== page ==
An odd combination of comedy, personal storytelling and being forced to be vulnerable on television, it is basically the "Pink Table Talk" again, but this time the queens are solo. It is basically another excuse for RuPaul to prise emotional moments out of these poor contestants. With these two challenges, we are coming closer to Ru's dream of a sort of emotional Hunger Games challenge in which queens just have to admit their darkest insecurities on screen or go home.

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Eureka delivers her "Charisma, Uniqueness, Nerve and Talent Monologue" on "RuPaul's Drag Race All Stars 6" Episode 11. Paramount+

We see the rehearsals, and they all seem to be okay. This is probably because the show has given them mentors (Alec Mapa and Jermaine Fowler) who offer useful critiques rather than just having Michelle and Ross sit there making queens repeat the same thing endlessly to make them look bad.

From these sessions, it seems that Ginger and Eureka are the most in trouble. Ginger seems over-rehearsed, while Eureka's story of soiling herself in drag may be a little too dirty, even for the Wild West that is Paramount+.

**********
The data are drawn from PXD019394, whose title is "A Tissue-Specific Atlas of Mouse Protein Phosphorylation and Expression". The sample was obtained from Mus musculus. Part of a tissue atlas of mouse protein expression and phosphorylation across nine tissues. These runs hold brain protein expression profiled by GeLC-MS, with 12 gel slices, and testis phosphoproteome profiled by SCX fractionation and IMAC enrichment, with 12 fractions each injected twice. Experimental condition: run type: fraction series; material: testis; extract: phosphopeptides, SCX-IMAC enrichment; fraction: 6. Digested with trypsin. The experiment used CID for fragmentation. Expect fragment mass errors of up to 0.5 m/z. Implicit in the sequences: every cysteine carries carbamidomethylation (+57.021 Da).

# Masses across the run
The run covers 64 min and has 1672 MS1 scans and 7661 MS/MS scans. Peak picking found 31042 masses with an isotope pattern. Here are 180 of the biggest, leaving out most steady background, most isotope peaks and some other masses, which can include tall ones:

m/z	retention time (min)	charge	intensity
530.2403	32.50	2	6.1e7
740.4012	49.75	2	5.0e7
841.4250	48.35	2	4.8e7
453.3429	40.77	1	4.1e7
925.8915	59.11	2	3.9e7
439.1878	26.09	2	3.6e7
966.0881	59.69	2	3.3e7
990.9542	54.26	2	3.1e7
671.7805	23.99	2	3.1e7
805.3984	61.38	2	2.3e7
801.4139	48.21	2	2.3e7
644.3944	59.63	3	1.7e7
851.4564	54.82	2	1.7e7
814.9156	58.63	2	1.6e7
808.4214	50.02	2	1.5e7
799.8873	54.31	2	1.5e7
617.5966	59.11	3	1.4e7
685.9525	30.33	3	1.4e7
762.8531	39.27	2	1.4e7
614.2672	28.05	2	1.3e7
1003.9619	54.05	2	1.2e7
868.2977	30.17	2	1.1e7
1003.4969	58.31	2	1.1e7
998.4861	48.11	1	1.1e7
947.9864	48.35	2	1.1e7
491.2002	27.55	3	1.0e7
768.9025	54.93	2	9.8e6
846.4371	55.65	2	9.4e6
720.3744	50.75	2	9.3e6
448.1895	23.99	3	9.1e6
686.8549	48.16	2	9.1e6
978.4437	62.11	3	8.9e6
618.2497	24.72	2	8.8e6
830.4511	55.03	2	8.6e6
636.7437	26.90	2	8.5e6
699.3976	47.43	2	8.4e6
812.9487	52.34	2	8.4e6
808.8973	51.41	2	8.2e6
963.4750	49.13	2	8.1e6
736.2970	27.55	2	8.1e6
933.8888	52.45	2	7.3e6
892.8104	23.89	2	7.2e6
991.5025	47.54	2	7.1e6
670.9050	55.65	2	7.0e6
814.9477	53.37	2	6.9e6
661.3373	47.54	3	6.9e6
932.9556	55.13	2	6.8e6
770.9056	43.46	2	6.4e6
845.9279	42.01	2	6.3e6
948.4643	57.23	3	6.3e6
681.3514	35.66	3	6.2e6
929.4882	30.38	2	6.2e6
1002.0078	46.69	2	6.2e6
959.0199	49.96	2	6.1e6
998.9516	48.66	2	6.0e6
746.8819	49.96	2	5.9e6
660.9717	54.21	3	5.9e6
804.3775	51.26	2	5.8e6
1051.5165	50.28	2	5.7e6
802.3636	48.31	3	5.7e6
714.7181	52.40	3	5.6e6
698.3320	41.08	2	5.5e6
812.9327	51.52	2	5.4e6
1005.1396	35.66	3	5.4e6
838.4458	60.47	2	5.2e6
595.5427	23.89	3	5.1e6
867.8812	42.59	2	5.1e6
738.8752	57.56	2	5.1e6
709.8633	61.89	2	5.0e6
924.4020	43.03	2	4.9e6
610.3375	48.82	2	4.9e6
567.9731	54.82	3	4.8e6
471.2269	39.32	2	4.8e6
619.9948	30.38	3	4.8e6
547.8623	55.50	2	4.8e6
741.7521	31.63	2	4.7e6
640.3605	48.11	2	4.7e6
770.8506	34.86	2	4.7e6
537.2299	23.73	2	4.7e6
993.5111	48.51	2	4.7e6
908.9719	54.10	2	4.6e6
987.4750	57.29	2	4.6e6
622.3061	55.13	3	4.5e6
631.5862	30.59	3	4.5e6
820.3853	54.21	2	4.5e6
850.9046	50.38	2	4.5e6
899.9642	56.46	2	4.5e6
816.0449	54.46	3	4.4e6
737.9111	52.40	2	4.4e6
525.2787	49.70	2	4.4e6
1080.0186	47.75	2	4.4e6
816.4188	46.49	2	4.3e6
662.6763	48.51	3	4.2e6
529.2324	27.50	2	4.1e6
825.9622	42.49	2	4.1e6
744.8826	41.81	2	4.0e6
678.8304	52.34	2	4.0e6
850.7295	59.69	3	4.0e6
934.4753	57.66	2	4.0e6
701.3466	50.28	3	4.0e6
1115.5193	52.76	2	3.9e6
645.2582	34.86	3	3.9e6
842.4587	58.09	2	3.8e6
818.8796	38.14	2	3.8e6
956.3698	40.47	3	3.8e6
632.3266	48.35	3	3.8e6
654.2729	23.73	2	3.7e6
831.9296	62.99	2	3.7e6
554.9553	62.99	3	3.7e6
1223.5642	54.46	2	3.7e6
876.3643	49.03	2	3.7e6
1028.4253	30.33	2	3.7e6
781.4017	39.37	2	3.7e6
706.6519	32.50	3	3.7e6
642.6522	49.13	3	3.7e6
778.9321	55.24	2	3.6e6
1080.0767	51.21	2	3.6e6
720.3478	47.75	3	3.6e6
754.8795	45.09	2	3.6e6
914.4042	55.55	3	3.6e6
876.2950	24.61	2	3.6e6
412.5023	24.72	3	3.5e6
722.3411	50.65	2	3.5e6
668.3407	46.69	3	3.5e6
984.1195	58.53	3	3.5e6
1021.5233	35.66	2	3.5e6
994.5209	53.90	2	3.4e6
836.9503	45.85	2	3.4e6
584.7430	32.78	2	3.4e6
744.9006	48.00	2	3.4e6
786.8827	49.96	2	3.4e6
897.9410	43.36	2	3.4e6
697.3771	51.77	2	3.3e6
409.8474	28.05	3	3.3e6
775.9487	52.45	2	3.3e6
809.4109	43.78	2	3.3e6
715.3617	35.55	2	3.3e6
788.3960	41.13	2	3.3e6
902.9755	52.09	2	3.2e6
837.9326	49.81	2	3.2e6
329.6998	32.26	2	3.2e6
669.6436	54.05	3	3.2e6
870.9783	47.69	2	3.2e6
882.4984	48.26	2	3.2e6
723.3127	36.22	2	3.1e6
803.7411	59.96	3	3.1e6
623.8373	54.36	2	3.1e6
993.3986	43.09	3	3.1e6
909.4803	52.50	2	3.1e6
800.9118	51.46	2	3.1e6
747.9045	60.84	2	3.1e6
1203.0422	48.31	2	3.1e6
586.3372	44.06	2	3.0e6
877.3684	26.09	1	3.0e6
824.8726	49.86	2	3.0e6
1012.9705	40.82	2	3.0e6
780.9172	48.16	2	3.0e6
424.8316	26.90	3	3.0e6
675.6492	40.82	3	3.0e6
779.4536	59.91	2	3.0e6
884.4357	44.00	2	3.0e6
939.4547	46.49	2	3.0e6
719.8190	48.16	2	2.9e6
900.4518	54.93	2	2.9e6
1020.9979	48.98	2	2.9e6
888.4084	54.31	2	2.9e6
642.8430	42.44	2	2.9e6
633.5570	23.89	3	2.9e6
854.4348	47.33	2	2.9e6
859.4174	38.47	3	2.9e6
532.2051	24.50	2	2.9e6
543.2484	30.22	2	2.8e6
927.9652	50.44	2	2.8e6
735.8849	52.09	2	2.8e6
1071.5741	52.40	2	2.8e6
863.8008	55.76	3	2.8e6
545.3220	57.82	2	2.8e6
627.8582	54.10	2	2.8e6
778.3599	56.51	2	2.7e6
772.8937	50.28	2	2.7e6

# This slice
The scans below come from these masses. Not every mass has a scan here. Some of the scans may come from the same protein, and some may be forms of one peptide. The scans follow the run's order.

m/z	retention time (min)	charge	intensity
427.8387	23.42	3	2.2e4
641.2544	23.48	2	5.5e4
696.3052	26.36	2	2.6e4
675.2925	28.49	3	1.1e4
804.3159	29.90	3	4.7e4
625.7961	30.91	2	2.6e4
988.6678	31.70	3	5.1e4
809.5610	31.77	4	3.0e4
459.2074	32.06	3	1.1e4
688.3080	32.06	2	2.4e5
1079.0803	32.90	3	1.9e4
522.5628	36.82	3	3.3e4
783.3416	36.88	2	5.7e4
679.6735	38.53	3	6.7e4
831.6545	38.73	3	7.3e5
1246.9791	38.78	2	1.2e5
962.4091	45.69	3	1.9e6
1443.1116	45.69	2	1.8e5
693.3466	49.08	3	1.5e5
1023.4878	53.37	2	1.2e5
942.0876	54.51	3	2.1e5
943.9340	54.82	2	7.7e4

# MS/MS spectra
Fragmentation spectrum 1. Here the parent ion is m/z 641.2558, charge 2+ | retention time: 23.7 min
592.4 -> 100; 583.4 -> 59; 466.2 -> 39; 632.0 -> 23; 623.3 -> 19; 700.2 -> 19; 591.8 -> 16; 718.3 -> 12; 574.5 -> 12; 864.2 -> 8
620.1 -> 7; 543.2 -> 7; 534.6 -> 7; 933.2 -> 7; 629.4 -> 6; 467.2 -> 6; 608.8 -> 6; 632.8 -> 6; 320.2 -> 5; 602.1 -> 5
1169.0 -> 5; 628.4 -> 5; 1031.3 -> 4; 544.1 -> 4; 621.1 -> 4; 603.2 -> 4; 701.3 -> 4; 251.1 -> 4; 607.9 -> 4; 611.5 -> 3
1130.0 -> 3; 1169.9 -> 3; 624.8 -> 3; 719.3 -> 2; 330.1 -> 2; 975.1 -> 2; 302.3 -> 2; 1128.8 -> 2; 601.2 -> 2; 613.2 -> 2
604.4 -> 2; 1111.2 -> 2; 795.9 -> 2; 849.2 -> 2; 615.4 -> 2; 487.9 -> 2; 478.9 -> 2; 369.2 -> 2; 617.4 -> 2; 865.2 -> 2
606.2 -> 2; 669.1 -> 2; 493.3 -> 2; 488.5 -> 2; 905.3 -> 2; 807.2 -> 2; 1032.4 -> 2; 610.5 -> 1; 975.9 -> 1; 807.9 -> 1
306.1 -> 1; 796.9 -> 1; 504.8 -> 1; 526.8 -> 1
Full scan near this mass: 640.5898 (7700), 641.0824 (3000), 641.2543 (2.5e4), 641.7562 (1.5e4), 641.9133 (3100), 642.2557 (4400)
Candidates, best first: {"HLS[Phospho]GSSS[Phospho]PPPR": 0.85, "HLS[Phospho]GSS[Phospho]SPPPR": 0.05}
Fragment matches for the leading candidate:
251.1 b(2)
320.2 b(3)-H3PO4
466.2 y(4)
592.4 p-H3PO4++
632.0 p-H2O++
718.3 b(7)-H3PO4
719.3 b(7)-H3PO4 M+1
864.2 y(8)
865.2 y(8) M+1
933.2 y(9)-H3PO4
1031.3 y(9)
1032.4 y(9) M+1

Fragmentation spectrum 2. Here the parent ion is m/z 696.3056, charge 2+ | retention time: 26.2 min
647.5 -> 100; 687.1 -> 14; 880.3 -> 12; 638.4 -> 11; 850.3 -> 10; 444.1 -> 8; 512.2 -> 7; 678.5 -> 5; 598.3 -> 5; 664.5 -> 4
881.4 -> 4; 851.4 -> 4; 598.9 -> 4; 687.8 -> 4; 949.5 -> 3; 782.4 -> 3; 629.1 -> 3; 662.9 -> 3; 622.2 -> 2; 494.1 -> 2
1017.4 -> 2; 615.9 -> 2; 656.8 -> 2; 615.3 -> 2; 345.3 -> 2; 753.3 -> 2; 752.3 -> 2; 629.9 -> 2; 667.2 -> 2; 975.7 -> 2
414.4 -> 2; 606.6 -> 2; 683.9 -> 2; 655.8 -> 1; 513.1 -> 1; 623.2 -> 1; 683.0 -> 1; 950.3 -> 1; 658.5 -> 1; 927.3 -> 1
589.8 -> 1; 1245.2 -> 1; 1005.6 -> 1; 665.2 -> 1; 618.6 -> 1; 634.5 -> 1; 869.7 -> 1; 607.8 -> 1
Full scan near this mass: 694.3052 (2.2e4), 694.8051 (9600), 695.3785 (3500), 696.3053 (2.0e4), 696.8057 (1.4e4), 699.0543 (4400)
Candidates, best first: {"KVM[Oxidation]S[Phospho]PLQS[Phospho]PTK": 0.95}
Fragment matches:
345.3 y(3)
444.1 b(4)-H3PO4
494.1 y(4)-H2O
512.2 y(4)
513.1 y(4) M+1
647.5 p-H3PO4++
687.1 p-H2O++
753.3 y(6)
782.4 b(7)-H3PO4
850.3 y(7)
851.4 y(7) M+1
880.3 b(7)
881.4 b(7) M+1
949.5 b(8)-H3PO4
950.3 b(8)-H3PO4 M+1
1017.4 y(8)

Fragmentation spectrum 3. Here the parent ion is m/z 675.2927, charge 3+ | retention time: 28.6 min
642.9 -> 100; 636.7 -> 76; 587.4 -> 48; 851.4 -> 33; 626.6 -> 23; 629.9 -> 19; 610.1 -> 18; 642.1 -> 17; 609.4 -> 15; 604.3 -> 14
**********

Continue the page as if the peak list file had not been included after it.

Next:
Most worried, however, is Trinity. Trinity spent much of the last episode furious that her spot in the top four may about to be taken by an eliminated queen,and by this episode that anger has turned to sadness as she sees her chances of a final spot slipping away.

Her grief is understandable. As the final challenge is always a performance one, she knows that if she can get into the final she has a good chance of winning. However, she makes the mistake of looking defeated—and reality TV loves nothing more than giving someone who feels defeated a defeat.

Compare Trinity here to Kylie, who seems calm and collected. It is this calm and self-belief that has been Kylie's great strength this whole competition, and it is what will push her into the top four here.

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Trinity K. Bonet on "All Stars 6" Episode 11. Paramount+

For those who are interested in how reality TV is put together, notice here how the show cuts to Eureka's heart-to-heart with Trinity, where she thanks her for flirting with her. This will be a key moment later.

The challenge itself is somewhat underwhelming. The show never really explains to us what makes a good monologue performance, so it not entirely clear who does well and who does badly. But here are some notes for every performance: